SF Weekly, the weekly that publishes things about SF (hence the name), tells us through its “The Snitch” column that a Raider fan who goes to games and bills himself as Dr. Death is starting a petition to keep the team in Oakland – as opposed to any place in America that has no stadium.
Ray Perez, who is the physician in question, told the weekly’s Rigoberto Hernandez, “That's the equivalent of your wife cheating on you with another man and coming back saying 'would you take me back?' Not many people would do that and to leave again, you might as well consider your spouse dead.”
Even a photo accompanying the story of Perez, left, in casual dress, having a chat with Oakland mayor Jean Quan isn’t enough to change the fact that a guy named Ray Perez is talking to a city official. Which, as we know, is no big deal.
But if he introduced himself as Death, or better yet, DEATH, with a spooky church organ accompaniment, he might be taken more seriously. I mean, wouldn’t you pay attention to a guy named Death, even if he was just working for FedEx?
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On the other hand, his petition, aimed at present owner-on-site Mark Davis, reads in part, “Can you imagine taking the Packers out of Green Bay, the Yankees out of New York, the Lakers out of Los Angeles? We as Raider fans want to keep our Raiders where they belong, OAKLAND.’’
Yeah, that one works all the time.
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Robert Griffin III wants to play in the preseason. Mike Shanahan is his boss. Mike Shanahan says Robert Griffin III will not play in the preseason. Robert Griffin III is unhappy, and is lobbying to play.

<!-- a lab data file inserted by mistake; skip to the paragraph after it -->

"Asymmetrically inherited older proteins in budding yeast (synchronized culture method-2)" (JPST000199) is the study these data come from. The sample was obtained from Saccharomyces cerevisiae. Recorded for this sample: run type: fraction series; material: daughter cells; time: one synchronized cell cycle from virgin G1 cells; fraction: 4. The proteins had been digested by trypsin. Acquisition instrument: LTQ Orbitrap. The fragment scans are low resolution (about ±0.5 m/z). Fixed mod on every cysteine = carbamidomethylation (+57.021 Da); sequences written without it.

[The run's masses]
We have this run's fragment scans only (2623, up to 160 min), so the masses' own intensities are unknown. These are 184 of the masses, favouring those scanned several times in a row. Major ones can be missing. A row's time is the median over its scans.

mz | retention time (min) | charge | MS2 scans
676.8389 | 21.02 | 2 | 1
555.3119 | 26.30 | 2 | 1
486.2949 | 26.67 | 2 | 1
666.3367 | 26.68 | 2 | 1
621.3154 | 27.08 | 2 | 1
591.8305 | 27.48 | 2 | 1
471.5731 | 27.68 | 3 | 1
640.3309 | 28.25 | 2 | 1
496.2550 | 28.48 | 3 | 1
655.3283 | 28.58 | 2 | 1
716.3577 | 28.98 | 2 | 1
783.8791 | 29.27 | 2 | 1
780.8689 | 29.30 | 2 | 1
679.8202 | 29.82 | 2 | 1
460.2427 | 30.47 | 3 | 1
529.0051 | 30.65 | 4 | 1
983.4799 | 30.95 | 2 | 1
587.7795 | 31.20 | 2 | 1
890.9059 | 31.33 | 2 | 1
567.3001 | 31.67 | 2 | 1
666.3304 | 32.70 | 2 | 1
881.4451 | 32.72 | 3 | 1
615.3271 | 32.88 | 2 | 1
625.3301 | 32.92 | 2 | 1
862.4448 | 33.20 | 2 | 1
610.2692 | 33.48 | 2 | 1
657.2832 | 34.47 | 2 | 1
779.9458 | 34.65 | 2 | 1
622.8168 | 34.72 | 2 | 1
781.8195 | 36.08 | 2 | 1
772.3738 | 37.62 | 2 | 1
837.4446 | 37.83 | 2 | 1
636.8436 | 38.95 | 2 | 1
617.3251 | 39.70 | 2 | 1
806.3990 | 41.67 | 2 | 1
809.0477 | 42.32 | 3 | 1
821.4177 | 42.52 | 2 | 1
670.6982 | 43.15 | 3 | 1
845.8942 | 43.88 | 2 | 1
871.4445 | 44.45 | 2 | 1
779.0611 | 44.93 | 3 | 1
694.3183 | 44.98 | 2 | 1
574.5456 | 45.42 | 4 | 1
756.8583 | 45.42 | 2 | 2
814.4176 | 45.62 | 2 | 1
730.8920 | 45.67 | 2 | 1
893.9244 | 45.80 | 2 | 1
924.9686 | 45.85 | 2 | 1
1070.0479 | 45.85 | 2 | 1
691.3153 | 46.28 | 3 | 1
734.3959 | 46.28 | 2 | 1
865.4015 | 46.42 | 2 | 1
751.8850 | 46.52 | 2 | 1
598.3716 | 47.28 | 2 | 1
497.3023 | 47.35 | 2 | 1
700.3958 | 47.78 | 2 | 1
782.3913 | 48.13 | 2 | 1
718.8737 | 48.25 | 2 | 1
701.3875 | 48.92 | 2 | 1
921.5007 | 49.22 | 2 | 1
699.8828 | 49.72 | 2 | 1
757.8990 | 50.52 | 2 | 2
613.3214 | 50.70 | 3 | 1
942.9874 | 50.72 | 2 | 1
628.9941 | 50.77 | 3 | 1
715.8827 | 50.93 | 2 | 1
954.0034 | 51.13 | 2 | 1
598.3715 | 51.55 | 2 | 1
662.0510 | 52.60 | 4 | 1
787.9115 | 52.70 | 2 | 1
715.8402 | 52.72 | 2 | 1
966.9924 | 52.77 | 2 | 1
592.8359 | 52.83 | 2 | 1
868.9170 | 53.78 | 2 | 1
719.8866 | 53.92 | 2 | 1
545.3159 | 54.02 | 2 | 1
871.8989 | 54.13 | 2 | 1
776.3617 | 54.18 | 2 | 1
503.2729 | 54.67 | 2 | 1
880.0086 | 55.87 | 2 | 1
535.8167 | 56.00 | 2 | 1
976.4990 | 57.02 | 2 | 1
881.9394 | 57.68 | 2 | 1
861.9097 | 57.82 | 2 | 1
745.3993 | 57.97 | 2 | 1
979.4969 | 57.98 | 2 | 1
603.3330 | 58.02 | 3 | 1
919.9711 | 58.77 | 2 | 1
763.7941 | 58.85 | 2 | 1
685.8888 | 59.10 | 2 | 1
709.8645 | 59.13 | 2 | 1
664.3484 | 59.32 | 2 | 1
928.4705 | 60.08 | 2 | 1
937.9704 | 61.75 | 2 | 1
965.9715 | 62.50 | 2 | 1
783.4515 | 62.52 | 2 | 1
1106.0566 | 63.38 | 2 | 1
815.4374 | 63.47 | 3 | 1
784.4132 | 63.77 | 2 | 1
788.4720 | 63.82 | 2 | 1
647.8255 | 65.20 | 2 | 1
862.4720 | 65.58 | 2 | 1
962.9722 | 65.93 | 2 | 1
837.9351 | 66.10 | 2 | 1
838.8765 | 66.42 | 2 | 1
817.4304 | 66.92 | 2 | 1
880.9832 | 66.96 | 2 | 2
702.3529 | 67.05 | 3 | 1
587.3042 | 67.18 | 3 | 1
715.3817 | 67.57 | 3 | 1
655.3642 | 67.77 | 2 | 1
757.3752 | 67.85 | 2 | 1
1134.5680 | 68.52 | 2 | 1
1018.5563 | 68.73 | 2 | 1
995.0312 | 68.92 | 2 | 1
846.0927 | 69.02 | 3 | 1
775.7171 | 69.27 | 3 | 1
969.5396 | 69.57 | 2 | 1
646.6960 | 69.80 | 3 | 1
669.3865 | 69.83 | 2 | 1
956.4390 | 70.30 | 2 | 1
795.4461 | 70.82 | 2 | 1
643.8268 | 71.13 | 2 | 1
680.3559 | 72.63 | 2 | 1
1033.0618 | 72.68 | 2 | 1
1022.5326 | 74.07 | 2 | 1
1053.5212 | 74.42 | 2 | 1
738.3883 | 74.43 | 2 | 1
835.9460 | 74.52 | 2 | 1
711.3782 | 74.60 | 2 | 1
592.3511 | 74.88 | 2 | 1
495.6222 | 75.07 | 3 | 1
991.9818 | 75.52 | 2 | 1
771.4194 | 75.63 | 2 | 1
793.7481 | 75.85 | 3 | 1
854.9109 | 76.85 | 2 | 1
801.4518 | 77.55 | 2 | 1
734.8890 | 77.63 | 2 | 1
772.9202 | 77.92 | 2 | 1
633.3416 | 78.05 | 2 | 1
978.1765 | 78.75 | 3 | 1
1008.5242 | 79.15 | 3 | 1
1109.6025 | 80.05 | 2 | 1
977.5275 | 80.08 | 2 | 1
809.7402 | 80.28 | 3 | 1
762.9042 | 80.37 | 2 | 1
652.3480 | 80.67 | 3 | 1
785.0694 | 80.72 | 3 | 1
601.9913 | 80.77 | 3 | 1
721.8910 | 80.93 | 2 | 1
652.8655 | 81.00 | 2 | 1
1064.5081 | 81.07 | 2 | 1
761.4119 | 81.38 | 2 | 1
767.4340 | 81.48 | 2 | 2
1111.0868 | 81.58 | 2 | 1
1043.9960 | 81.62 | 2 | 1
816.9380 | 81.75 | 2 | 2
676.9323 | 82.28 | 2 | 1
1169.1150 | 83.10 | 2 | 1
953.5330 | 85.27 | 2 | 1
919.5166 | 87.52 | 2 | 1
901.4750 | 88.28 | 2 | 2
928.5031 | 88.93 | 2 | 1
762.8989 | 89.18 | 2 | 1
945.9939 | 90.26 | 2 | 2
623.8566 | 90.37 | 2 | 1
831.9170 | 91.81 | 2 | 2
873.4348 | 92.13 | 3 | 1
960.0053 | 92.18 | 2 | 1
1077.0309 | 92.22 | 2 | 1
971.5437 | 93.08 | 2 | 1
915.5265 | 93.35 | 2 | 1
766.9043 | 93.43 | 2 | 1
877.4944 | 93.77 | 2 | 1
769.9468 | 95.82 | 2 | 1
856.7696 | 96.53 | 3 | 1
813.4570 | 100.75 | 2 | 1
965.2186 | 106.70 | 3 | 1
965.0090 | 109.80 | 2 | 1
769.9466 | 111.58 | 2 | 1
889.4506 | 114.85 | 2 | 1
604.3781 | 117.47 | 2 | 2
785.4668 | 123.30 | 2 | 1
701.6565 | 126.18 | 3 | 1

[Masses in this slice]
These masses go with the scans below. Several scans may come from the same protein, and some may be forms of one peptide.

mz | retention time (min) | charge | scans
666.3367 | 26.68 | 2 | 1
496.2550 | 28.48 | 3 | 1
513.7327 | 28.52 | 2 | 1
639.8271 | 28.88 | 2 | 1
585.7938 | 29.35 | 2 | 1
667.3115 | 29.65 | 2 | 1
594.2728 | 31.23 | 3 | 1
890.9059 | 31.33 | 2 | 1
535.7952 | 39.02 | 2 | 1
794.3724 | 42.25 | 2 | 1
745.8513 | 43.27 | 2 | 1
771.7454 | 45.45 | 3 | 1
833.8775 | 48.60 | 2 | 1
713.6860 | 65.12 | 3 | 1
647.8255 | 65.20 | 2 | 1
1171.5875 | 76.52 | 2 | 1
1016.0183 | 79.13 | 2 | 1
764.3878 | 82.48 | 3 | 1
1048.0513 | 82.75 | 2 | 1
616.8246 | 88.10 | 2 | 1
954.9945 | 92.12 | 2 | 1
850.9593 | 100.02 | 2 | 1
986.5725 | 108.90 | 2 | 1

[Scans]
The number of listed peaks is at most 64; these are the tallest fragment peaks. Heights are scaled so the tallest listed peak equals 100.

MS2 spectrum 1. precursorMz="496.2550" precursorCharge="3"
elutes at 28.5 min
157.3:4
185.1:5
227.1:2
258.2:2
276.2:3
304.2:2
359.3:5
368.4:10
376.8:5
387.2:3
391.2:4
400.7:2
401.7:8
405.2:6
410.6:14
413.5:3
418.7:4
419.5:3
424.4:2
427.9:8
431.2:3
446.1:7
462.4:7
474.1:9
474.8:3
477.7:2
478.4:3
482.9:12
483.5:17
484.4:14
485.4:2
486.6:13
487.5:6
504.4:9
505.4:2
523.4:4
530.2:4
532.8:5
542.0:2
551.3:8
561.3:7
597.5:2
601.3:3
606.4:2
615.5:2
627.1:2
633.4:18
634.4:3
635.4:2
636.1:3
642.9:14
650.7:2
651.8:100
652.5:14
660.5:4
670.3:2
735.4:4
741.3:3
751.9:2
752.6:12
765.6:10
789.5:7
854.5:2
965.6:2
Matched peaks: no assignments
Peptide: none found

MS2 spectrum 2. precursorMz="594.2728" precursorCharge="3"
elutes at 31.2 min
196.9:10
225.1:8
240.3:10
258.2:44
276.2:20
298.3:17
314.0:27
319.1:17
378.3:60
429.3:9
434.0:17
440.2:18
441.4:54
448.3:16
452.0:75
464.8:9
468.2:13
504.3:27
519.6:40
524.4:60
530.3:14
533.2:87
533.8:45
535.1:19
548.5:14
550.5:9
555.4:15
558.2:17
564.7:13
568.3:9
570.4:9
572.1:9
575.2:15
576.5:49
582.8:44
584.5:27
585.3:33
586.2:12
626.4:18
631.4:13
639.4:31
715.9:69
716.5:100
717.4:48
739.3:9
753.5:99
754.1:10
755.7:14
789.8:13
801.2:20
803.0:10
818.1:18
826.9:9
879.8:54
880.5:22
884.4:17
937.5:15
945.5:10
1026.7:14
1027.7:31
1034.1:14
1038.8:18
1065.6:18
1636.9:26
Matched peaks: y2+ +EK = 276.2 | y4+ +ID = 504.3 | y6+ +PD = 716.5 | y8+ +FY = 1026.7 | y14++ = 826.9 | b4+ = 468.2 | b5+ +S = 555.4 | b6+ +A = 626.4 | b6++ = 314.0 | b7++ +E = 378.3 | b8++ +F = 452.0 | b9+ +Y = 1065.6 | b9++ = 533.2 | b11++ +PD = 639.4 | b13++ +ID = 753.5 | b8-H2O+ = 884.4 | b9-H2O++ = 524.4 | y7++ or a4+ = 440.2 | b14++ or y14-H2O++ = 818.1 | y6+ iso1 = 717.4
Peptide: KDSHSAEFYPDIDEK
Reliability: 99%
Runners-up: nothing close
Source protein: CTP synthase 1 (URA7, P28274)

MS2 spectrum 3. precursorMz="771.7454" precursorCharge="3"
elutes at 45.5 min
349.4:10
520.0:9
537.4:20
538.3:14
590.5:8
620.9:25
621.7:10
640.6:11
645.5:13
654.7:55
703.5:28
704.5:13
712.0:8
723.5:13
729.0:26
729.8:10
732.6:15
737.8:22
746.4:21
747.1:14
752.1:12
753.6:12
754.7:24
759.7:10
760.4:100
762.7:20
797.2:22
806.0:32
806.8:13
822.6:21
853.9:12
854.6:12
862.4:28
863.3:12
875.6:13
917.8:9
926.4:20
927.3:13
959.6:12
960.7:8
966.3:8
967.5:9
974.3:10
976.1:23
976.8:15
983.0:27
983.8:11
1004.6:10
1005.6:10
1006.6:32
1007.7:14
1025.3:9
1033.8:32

Robert Griffin III will learn.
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And now, hockey fun. One, Chris Nilan denied that his Stanley Cup ring from the 1986 Montreal Canadiens went to his now-jailed father-in-law, Boston gangster Whitey Bulger. He said the original has been resized for his son, and that the team provided him with a copy for himself. Okay then.
Also, the to-do over whether Sidney Crosby got cutsies at a Pittsburgh DMV turns out to be true, but not because he asked. Apparently that is a courtesy the state of Pennsylvania provides on its own to the famous.
Of course, we want to start the rumor that he was actually at the DMV renewing owner Mario Lemieux’s license, but lacking even the remotest kind of fact, we’ll skip it for now.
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Here’s how tennis player Fabio Fognini called it a day in his match against Radek Stepanek. Double-fault. Double-fault. Tantrum. Hits ball as far as he can into seats. Code violation. Foot fault. Deliberate foot fault. Game, set, match, Stepanek.
If tennis didn’t have enough trouble in the old days with accusations of match fixing, I’d say someone’s found his Arnold Rothstein. As it is, Fognini was just being a child – or he had a US Air flight out of Cincinnati that he knew would never be rescheduled.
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Attention all people in all lands: Johnny Manziel’s signature has jumped the shark. Thank you for your attention.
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With all the pressure mounting on someone to do something about the Washington Ambassadors’ actual nickname, it is interesting to see that in England, the problem is about feline slurs.
Or something like that.
Hull City, freshly back in the Premiership, wanted to officially change its name from Hull City Association Football Club to Hull City Tigers. The fans naturally rose in protest at the idea from new owner Assem Allam, and the suits who run the Prem rejected his attempt. So HCAFC, or Hickafack, I guess, it is.
Meanwhile, Arsenal has successfully changed its name to We Know We’re Filthy Rich But Does Anyone Have Change For A Quid FC.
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And finally, Oakland manager Bob Melvin hinted strongly Tuesday evening that starting pitcher Brett Anderson could be brought back to the big club as a relief pitcher. In other words, the Barry Zito Experiment Is A Success.